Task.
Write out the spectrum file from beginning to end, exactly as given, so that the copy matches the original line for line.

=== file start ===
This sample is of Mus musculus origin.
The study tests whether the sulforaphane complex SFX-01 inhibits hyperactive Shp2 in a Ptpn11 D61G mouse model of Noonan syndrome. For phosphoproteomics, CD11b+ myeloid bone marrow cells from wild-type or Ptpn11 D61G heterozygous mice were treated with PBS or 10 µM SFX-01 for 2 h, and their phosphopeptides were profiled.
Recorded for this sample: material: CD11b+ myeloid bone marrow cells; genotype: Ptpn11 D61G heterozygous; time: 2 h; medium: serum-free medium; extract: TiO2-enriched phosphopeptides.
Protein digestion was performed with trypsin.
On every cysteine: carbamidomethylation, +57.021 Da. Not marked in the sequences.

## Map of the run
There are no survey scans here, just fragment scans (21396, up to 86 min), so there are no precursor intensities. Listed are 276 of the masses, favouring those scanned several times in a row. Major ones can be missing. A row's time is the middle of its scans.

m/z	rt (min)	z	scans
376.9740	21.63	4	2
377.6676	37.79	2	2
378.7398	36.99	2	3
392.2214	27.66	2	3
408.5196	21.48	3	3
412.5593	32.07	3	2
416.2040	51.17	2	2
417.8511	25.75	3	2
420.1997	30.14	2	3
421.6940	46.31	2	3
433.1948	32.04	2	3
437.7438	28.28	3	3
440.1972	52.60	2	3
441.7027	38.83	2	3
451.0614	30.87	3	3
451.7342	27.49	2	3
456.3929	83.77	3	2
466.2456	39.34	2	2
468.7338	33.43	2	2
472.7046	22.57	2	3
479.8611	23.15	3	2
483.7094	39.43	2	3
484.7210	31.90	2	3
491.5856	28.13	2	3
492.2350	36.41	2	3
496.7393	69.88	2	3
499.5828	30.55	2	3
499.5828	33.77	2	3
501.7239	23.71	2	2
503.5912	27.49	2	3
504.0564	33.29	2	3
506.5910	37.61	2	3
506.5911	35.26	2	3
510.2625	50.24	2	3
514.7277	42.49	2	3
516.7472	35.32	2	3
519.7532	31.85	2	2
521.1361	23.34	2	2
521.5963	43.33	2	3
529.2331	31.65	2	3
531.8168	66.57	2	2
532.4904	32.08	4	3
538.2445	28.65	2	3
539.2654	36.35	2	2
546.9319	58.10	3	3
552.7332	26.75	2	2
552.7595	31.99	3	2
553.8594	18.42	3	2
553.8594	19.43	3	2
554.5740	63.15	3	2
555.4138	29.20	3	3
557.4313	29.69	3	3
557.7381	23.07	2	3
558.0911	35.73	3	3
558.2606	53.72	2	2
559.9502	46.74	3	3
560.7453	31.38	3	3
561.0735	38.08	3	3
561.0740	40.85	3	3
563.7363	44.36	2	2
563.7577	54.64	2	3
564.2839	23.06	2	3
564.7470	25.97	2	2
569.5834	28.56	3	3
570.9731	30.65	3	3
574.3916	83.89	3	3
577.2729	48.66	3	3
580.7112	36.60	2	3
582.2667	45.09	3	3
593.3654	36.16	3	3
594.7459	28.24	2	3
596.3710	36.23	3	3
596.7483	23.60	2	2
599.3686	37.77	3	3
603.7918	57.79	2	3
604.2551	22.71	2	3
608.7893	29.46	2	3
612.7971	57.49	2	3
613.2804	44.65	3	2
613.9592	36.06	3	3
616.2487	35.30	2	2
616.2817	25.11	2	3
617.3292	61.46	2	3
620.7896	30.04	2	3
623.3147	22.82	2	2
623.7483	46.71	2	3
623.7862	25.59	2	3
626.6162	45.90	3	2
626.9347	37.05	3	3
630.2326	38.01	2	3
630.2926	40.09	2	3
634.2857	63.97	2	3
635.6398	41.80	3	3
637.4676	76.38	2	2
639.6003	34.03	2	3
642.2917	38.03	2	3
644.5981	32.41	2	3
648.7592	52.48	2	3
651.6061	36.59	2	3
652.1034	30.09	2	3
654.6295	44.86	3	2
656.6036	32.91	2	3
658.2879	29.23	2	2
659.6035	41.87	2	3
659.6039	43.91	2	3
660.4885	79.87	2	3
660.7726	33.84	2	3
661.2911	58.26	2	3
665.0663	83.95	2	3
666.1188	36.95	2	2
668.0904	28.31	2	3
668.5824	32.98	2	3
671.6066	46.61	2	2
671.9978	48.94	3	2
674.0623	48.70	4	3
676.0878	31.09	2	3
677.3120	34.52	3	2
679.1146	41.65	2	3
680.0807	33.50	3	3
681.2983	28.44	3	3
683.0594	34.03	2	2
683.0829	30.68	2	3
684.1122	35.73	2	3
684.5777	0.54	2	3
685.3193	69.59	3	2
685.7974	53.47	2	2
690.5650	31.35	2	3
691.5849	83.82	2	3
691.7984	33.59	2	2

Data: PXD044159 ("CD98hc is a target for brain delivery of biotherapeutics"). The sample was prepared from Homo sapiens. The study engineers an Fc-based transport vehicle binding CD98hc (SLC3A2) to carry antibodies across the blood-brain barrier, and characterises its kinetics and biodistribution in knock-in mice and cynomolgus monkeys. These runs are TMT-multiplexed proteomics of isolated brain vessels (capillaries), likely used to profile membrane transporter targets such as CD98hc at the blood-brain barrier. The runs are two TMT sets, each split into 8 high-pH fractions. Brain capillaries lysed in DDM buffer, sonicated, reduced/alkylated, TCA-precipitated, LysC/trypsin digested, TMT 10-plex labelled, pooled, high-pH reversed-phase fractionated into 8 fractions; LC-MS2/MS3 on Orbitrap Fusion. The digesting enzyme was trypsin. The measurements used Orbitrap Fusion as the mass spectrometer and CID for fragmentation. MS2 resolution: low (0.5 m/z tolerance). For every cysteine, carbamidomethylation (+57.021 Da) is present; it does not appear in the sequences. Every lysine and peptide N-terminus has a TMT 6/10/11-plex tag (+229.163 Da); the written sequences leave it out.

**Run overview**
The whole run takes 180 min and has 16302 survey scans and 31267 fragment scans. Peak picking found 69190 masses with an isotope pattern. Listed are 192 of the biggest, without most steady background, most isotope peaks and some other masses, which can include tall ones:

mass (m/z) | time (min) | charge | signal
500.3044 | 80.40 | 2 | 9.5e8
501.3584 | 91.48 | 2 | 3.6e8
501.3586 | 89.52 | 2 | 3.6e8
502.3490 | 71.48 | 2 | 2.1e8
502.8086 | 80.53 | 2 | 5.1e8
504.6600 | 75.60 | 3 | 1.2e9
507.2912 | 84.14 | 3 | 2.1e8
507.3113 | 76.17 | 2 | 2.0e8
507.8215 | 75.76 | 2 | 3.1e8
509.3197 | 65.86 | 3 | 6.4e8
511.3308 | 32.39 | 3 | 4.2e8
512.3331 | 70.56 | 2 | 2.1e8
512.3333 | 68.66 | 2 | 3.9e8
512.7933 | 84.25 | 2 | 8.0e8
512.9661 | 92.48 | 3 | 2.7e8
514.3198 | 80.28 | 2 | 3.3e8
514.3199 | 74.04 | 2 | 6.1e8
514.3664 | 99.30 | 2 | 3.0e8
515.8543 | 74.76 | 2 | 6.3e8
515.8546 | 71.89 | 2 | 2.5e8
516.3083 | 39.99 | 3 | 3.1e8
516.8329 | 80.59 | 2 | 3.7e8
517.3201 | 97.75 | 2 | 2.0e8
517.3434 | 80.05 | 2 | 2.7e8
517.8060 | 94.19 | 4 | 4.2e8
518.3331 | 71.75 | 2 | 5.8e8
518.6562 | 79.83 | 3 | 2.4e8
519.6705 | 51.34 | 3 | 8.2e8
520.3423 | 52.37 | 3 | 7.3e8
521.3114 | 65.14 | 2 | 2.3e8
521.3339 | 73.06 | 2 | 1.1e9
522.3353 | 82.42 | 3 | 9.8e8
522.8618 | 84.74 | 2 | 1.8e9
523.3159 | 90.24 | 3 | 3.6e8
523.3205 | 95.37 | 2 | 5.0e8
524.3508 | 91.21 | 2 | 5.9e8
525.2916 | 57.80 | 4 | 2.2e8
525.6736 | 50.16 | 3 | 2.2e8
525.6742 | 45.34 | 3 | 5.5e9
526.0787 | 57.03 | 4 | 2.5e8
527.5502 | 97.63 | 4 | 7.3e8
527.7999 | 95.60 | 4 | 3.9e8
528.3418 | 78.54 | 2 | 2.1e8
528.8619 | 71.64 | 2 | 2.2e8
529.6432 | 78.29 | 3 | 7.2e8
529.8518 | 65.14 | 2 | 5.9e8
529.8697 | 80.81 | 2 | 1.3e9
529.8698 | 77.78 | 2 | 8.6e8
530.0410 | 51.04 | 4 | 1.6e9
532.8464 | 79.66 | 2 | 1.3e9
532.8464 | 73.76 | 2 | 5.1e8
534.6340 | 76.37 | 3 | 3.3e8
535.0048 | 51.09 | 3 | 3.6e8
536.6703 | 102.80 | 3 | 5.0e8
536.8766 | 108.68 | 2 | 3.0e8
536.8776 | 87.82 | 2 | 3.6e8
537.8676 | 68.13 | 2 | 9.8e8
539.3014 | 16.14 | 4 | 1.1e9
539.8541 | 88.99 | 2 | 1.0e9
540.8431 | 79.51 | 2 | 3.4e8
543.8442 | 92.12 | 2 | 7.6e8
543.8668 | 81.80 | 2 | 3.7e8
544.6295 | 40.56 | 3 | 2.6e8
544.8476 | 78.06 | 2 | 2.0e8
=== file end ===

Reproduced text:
This sample is of Mus musculus origin.
The study tests whether the sulforaphane complex SFX-01 inhibits hyperactive Shp2 in a Ptpn11 D61G mouse model of Noonan syndrome. For phosphoproteomics, CD11b+ myeloid bone marrow cells from wild-type or Ptpn11 D61G heterozygous mice were treated with PBS or 10 µM SFX-01 for 2 h, and their phosphopeptides were profiled.
Recorded for this sample: material: CD11b+ myeloid bone marrow cells; genotype: Ptpn11 D61G heterozygous; time: 2 h; medium: serum-free medium; extract: TiO2-enriched phosphopeptides.
Protein digestion was performed with trypsin.
On every cysteine: carbamidomethylation, +57.021 Da. Not marked in the sequences.

## Map of the run
There are no survey scans here, just fragment scans (21396, up to 86 min), so there are no precursor intensities. Listed are 276 of the masses, favouring those scanned several times in a row. Major ones can be missing. A row's time is the middle of its scans.

m/z	rt (min)	z	scans
376.9740	21.63	4	2
377.6676	37.79	2	2
378.7398	36.99	2	3
392.2214	27.66	2	3
408.5196	21.48	3	3
412.5593	32.07	3	2
416.2040	51.17	2	2
417.8511	25.75	3	2
420.1997	30.14	2	3
421.6940	46.31	2	3
433.1948	32.04	2	3
437.7438	28.28	3	3
440.1972	52.60	2	3
441.7027	38.83	2	3
451.0614	30.87	3	3
451.7342	27.49	2	3
456.3929	83.77	3	2
466.2456	39.34	2	2
468.7338	33.43	2	2
472.7046	22.57	2	3
479.8611	23.15	3	2
483.7094	39.43	2	3
484.7210	31.90	2	3
491.5856	28.13	2	3
492.2350	36.41	2	3
496.7393	69.88	2	3
499.5828	30.55	2	3
499.5828	33.77	2	3
501.7239	23.71	2	2
503.5912	27.49	2	3
504.0564	33.29	2	3
506.5910	37.61	2	3
506.5911	35.26	2	3
510.2625	50.24	2	3
514.7277	42.49	2	3
516.7472	35.32	2	3
519.7532	31.85	2	2
521.1361	23.34	2	2
521.5963	43.33	2	3
529.2331	31.65	2	3
531.8168	66.57	2	2
532.4904	32.08	4	3
538.2445	28.65	2	3
539.2654	36.35	2	2
546.9319	58.10	3	3
552.7332	26.75	2	2
552.7595	31.99	3	2
553.8594	18.42	3	2
553.8594	19.43	3	2
554.5740	63.15	3	2
555.4138	29.20	3	3
557.4313	29.69	3	3
557.7381	23.07	2	3
558.0911	35.73	3	3
558.2606	53.72	2	2
559.9502	46.74	3	3
560.7453	31.38	3	3
561.0735	38.08	3	3
561.0740	40.85	3	3
563.7363	44.36	2	2
563.7577	54.64	2	3
564.2839	23.06	2	3
564.7470	25.97	2	2
569.5834	28.56	3	3
570.9731	30.65	3	3
574.3916	83.89	3	3
577.2729	48.66	3	3
580.7112	36.60	2	3
582.2667	45.09	3	3
593.3654	36.16	3	3
594.7459	28.24	2	3
596.3710	36.23	3	3
596.7483	23.60	2	2
599.3686	37.77	3	3
603.7918	57.79	2	3
604.2551	22.71	2	3
608.7893	29.46	2	3
612.7971	57.49	2	3
613.2804	44.65	3	2
613.9592	36.06	3	3
616.2487	35.30	2	2
616.2817	25.11	2	3
617.3292	61.46	2	3
620.7896	30.04	2	3
623.3147	22.82	2	2
623.7483	46.71	2	3
623.7862	25.59	2	3
626.6162	45.90	3	2
626.9347	37.05	3	3
630.2326	38.01	2	3
630.2926	40.09	2	3
634.2857	63.97	2	3
635.6398	41.80	3	3
637.4676	76.38	2	2
639.6003	34.03	2	3
642.2917	38.03	2	3
644.5981	32.41	2	3
648.7592	52.48	2	3
651.6061	36.59	2	3
652.1034	30.09	2	3
654.6295	44.86	3	2
656.6036	32.91	2	3
658.2879	29.23	2	2
659.6035	41.87	2	3
659.6039	43.91	2	3
660.4885	79.87	2	3
660.7726	33.84	2	3
661.2911	58.26	2	3
665.0663	83.95	2	3
666.1188	36.95	2	2
668.0904	28.31	2	3
668.5824	32.98	2	3
671.6066	46.61	2	2
671.9978	48.94	3	2
674.0623	48.70	4	3
676.0878	31.09	2	3
677.3120	34.52	3	2
679.1146	41.65	2	3
680.0807	33.50	3	3
681.2983	28.44	3	3
683.0594	34.03	2	2
683.0829	30.68	2	3
684.1122	35.73	2	3
684.5777	0.54	2	3
685.3193	69.59	3	2
685.7974	53.47	2	2
690.5650	31.35	2	3
691.5849	83.82	2	3
691.7984	33.59	2	2

Data: PXD044159 ("CD98hc is a target for brain delivery of biotherapeutics"). The sample was prepared from Homo sapiens. The study engineers an Fc-based transport vehicle binding CD98hc (SLC3A2) to carry antibodies across the blood-brain barrier, and characterises its kinetics and biodistribution in knock-in mice and cynomolgus monkeys. These runs are TMT-multiplexed proteomics of isolated brain vessels (capillaries), likely used to profile membrane transporter targets such as CD98hc at the blood-brain barrier. The runs are two TMT sets, each split into 8 high-pH fractions. Brain capillaries lysed in DDM buffer, sonicated, reduced/alkylated, TCA-precipitated, LysC/trypsin digested, TMT 10-plex labelled, pooled, high-pH reversed-phase fractionated into 8 fractions; LC-MS2/MS3 on Orbitrap Fusion. The digesting enzyme was trypsin. The measurements used Orbitrap Fusion as the mass spectrometer and CID for fragmentation. MS2 resolution: low (0.5 m/z tolerance). For every cysteine, carbamidomethylation (+57.021 Da) is present; it does not appear in the sequences. Every lysine and peptide N-terminus has a TMT 6/10/11-plex tag (+229.163 Da); the written sequences leave it out.

**Run overview**
The whole run takes 180 min and has 16302 survey scans and 31267 fragment scans. Peak picking found 69190 masses with an isotope pattern. Listed are 192 of the biggest, without most steady background, most isotope peaks and some other masses, which can include tall ones:

mass (m/z) | time (min) | charge | signal
500.3044 | 80.40 | 2 | 9.5e8
501.3584 | 91.48 | 2 | 3.6e8
501.3586 | 89.52 | 2 | 3.6e8
502.3490 | 71.48 | 2 | 2.1e8
502.8086 | 80.53 | 2 | 5.1e8
504.6600 | 75.60 | 3 | 1.2e9
507.2912 | 84.14 | 3 | 2.1e8
507.3113 | 76.17 | 2 | 2.0e8
507.8215 | 75.76 | 2 | 3.1e8
509.3197 | 65.86 | 3 | 6.4e8
511.3308 | 32.39 | 3 | 4.2e8
512.3331 | 70.56 | 2 | 2.1e8
512.3333 | 68.66 | 2 | 3.9e8
512.7933 | 84.25 | 2 | 8.0e8
512.9661 | 92.48 | 3 | 2.7e8
514.3198 | 80.28 | 2 | 3.3e8
514.3199 | 74.04 | 2 | 6.1e8
514.3664 | 99.30 | 2 | 3.0e8
515.8543 | 74.76 | 2 | 6.3e8
515.8546 | 71.89 | 2 | 2.5e8
516.3083 | 39.99 | 3 | 3.1e8
516.8329 | 80.59 | 2 | 3.7e8
517.3201 | 97.75 | 2 | 2.0e8
517.3434 | 80.05 | 2 | 2.7e8
517.8060 | 94.19 | 4 | 4.2e8
518.3331 | 71.75 | 2 | 5.8e8
518.6562 | 79.83 | 3 | 2.4e8
519.6705 | 51.34 | 3 | 8.2e8
520.3423 | 52.37 | 3 | 7.3e8
521.3114 | 65.14 | 2 | 2.3e8
521.3339 | 73.06 | 2 | 1.1e9
522.3353 | 82.42 | 3 | 9.8e8
522.8618 | 84.74 | 2 | 1.8e9
523.3159 | 90.24 | 3 | 3.6e8
523.3205 | 95.37 | 2 | 5.0e8
524.3508 | 91.21 | 2 | 5.9e8
525.2916 | 57.80 | 4 | 2.2e8
525.6736 | 50.16 | 3 | 2.2e8
525.6742 | 45.34 | 3 | 5.5e9
526.0787 | 57.03 | 4 | 2.5e8
527.5502 | 97.63 | 4 | 7.3e8
527.7999 | 95.60 | 4 | 3.9e8
528.3418 | 78.54 | 2 | 2.1e8
528.8619 | 71.64 | 2 | 2.2e8
529.6432 | 78.29 | 3 | 7.2e8
529.8518 | 65.14 | 2 | 5.9e8
529.8697 | 80.81 | 2 | 1.3e9
529.8698 | 77.78 | 2 | 8.6e8
530.0410 | 51.04 | 4 | 1.6e9
532.8464 | 79.66 | 2 | 1.3e9
532.8464 | 73.76 | 2 | 5.1e8
534.6340 | 76.37 | 3 | 3.3e8
535.0048 | 51.09 | 3 | 3.6e8
536.6703 | 102.80 | 3 | 5.0e8
536.8766 | 108.68 | 2 | 3.0e8
536.8776 | 87.82 | 2 | 3.6e8
537.8676 | 68.13 | 2 | 9.8e8
539.3014 | 16.14 | 4 | 1.1e9
539.8541 | 88.99 | 2 | 1.0e9
540.8431 | 79.51 | 2 | 3.4e8
543.8442 | 92.12 | 2 | 7.6e8
543.8668 | 81.80 | 2 | 3.7e8
544.6295 | 40.56 | 3 | 2.6e8
544.8476 | 78.06 | 2 | 2.0e8